Automated attendant

Automated attendant

In telephony, an automated attendant (also auto attendant or auto-attendant, or sometimes autoattendant or AA) system allows callers to be automatically transferred to a user's extension without the intervention of a receptionist. A receptionist, who acts as the telephone operator, can be reached by pressing 0 on most systems. Although an automated attendant is usually a feature on modern PBX and key phone systems, it is possible to provide one on standard lines and phones.

The term "Automated Attendant" is often considered to be the same as "IVR". While an automated attendant can be considered a very simple kind of IVR, in the telecom industry the terms are generally considered separate.

There is often a 'dial-by-name' directory to find user on a system. The dial-by-name directory is usually set up last name followed by first name. Once the user name is announced the caller can press # and it will automatically ring the extension, sometimes after announcing the correct extension number for the caller's future reference.

A phone can be set to "do not disturb" to forward all calls directly to voicemail without ringing the extension. Express messaging is used when the caller does not want to disturb the user, or is calling a guest mailbox without a phone.

On many systems there are message-only information "mailboxes" so that a company can give business hours, directions to their office, job offerings, and answers to other frequently asked questions. These mailboxes may be forwarded to the receptionist after each message plays, or the user can return to the main menu.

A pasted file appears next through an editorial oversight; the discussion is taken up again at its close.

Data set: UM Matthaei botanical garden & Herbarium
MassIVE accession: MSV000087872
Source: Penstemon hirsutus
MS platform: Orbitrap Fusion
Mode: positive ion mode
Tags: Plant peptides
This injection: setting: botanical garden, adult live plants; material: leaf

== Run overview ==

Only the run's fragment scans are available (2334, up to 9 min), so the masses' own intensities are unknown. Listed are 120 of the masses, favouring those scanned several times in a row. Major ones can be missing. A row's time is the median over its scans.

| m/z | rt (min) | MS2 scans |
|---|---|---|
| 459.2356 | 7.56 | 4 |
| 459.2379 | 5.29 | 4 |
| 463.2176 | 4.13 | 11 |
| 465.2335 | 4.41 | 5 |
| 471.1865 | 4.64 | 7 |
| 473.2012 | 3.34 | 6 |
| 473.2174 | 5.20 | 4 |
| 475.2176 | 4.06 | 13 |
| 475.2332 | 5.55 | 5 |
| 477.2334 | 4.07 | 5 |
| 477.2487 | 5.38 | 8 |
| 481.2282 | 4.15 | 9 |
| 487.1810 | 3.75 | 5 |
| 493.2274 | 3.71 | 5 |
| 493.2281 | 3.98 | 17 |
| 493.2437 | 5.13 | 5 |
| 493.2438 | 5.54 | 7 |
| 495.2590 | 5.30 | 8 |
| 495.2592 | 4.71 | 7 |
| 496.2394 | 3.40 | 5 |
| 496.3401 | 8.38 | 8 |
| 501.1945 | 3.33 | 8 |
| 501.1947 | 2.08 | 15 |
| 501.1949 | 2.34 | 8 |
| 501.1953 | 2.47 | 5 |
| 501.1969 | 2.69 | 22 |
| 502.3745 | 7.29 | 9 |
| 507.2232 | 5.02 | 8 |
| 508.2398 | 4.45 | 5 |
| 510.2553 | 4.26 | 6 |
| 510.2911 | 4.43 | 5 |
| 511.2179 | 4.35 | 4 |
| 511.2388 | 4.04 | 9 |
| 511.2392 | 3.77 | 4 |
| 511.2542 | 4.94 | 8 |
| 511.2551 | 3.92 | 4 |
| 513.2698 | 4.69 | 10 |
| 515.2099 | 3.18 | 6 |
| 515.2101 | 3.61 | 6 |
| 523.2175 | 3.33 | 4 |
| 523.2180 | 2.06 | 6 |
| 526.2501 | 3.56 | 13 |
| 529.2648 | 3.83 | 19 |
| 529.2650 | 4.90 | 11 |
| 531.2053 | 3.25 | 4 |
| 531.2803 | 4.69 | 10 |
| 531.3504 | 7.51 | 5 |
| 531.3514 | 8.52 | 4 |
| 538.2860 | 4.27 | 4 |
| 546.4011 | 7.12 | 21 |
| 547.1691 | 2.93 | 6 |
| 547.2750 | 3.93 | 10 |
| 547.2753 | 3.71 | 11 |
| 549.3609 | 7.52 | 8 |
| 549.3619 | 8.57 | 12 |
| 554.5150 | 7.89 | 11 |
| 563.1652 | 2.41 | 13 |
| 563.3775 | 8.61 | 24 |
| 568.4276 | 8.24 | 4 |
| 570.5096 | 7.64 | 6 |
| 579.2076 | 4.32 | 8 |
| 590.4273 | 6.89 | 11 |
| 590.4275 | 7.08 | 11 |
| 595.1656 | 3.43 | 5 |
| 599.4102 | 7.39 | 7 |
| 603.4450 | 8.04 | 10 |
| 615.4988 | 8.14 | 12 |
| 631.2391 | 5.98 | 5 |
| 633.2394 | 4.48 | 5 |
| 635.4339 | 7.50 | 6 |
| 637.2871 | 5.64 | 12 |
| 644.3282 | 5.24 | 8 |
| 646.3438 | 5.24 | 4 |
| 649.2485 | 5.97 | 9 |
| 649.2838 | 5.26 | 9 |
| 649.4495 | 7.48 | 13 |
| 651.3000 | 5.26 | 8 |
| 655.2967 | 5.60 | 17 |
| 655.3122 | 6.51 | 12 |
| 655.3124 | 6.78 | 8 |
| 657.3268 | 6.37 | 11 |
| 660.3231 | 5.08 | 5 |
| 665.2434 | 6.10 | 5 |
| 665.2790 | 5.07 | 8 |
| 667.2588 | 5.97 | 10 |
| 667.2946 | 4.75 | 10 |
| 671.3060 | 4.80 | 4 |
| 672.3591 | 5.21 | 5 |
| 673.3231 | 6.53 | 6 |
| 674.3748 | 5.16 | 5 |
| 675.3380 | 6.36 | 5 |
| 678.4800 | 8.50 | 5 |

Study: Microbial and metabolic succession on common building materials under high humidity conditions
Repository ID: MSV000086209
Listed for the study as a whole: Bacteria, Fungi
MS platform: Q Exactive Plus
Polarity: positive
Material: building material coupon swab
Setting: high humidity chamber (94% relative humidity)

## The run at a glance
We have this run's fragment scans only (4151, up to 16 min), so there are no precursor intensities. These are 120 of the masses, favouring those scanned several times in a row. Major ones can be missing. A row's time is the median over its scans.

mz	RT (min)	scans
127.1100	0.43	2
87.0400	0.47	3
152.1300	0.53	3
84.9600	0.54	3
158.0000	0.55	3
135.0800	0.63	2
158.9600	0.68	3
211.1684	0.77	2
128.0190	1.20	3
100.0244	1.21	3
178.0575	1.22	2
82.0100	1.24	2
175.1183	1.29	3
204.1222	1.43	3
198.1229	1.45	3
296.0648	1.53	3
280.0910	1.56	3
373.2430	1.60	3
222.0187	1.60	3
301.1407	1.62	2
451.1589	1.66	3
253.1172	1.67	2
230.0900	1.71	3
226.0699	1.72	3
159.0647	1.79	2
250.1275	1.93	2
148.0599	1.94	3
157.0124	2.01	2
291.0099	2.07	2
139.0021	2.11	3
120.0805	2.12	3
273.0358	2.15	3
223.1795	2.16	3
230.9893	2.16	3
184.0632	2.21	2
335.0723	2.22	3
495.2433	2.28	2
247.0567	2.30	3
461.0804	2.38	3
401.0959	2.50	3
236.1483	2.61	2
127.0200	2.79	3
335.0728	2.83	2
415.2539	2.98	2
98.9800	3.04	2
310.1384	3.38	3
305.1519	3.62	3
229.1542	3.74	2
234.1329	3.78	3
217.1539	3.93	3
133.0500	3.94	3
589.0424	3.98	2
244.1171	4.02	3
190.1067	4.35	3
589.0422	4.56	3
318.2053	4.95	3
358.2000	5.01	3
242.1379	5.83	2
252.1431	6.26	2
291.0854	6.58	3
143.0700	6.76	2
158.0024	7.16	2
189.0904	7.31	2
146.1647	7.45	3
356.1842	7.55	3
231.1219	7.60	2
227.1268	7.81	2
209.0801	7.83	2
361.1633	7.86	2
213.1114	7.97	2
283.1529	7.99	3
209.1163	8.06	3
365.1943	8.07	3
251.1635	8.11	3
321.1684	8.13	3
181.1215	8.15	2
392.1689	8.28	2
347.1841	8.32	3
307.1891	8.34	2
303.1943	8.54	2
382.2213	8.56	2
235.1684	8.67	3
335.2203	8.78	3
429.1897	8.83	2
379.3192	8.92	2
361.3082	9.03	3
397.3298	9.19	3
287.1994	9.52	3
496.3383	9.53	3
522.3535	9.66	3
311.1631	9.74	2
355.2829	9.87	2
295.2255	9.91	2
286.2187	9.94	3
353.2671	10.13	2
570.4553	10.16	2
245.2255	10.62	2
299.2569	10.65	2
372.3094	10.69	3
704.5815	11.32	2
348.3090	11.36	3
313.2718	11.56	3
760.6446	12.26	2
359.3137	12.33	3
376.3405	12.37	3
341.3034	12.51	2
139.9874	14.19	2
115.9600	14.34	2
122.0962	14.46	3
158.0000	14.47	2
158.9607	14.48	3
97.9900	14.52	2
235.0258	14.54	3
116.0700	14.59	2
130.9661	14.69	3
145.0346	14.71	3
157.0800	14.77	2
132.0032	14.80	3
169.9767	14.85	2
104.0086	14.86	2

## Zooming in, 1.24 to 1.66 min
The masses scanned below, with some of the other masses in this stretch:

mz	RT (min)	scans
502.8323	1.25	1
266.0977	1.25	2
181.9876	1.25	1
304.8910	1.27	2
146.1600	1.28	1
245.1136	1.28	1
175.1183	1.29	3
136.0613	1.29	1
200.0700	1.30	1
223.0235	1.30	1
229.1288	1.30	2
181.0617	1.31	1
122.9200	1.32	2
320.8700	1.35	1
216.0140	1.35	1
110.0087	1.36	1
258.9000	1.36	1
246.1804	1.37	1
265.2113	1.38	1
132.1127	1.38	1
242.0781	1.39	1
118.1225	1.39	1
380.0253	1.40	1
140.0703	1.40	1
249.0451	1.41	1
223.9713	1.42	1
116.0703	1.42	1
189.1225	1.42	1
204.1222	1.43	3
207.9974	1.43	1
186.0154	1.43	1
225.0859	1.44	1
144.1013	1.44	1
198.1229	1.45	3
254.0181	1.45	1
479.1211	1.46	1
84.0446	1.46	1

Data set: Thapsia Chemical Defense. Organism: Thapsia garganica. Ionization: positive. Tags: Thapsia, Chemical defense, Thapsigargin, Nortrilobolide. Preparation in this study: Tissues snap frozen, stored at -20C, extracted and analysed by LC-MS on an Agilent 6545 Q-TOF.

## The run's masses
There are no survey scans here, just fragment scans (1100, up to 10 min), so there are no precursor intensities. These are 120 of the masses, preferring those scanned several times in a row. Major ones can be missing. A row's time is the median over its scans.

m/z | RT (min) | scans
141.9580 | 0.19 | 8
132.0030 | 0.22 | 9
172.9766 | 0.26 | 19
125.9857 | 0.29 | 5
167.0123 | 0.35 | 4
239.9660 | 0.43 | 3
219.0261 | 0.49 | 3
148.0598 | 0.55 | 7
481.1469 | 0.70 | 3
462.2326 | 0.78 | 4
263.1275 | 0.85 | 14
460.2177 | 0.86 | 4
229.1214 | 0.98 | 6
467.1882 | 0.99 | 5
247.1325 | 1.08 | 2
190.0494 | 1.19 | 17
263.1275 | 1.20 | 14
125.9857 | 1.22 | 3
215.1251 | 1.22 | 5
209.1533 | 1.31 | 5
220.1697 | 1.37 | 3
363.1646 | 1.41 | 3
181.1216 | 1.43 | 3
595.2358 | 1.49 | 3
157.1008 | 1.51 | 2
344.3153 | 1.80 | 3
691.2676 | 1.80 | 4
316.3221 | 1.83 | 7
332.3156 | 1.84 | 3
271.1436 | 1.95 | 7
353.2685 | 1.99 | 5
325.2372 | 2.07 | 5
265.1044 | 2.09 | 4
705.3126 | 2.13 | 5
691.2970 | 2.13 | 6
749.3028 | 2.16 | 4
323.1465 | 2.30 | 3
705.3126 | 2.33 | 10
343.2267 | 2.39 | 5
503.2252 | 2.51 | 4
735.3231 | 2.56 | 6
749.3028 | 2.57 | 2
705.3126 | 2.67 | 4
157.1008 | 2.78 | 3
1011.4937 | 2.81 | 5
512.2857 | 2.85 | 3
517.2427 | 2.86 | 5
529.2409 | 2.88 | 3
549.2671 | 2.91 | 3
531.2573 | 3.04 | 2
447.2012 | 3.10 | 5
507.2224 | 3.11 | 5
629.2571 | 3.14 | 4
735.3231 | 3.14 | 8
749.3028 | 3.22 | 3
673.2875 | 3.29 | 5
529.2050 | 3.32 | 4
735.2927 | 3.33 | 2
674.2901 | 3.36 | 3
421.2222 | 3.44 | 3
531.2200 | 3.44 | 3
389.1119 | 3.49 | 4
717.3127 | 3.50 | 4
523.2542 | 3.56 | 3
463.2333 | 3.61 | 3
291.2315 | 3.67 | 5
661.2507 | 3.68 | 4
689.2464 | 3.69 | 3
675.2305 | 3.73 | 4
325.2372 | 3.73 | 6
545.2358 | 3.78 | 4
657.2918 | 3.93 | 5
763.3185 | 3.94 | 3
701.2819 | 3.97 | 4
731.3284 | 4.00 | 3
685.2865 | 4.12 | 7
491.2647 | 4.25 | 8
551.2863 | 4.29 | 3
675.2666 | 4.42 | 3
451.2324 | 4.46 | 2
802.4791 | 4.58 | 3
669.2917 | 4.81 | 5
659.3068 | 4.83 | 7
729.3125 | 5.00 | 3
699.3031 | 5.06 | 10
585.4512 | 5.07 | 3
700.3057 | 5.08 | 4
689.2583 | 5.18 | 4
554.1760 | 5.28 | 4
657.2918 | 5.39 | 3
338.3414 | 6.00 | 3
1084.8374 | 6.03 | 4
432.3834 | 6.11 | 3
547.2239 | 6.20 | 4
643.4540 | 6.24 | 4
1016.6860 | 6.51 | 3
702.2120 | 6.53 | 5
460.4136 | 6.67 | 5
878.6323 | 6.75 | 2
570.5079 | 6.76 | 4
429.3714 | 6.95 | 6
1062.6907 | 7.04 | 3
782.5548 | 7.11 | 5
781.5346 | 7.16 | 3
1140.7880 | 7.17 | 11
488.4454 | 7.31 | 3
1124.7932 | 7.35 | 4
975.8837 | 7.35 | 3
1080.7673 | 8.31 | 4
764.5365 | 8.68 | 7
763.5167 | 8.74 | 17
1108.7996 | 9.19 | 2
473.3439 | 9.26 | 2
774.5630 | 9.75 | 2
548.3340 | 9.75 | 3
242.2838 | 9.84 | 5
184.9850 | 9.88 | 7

Automated attendants have many different uses, such as some colleges which have telephone registration where the caller uses the key pad to register for courses or check grades.

Other features of automated attendant systems include transferring to another outside phone line, connecting two companies via wide-area networking and VOIP, and incorporating software (like Outlook Express and others) to have unified messaging. Some also have ACD/UCD features.

Many auto-attendants are programmed very poorly by their owners, leading to what has frequently been called "Voicemail Jail" (though the name seems to be a misnomer, it comes from the fact that early Automated Attendants were part of the voicemail system--voicemail and automated attendants are part of the same thing to many people). Large companies often try to force callers through a seemingly endless series of questions and menus before anyone will actually answer the phone to give a simple answer. Some are even recursive leaving users stuck in an infinite loop. This is now a major source of frustration for many consumers, who have also felt a decline in customer service in general. Some even expect callers to speak their way through the menus, which can be a major inconvenience when audio distortion on the line occurs, there's much background noise (such as in on-street payphones) or the caller simply has a bad accent in the language the AA is expecting to hear. Such AA usually don't provide an easy way to circumvent this problem, except maybe pressing the 0.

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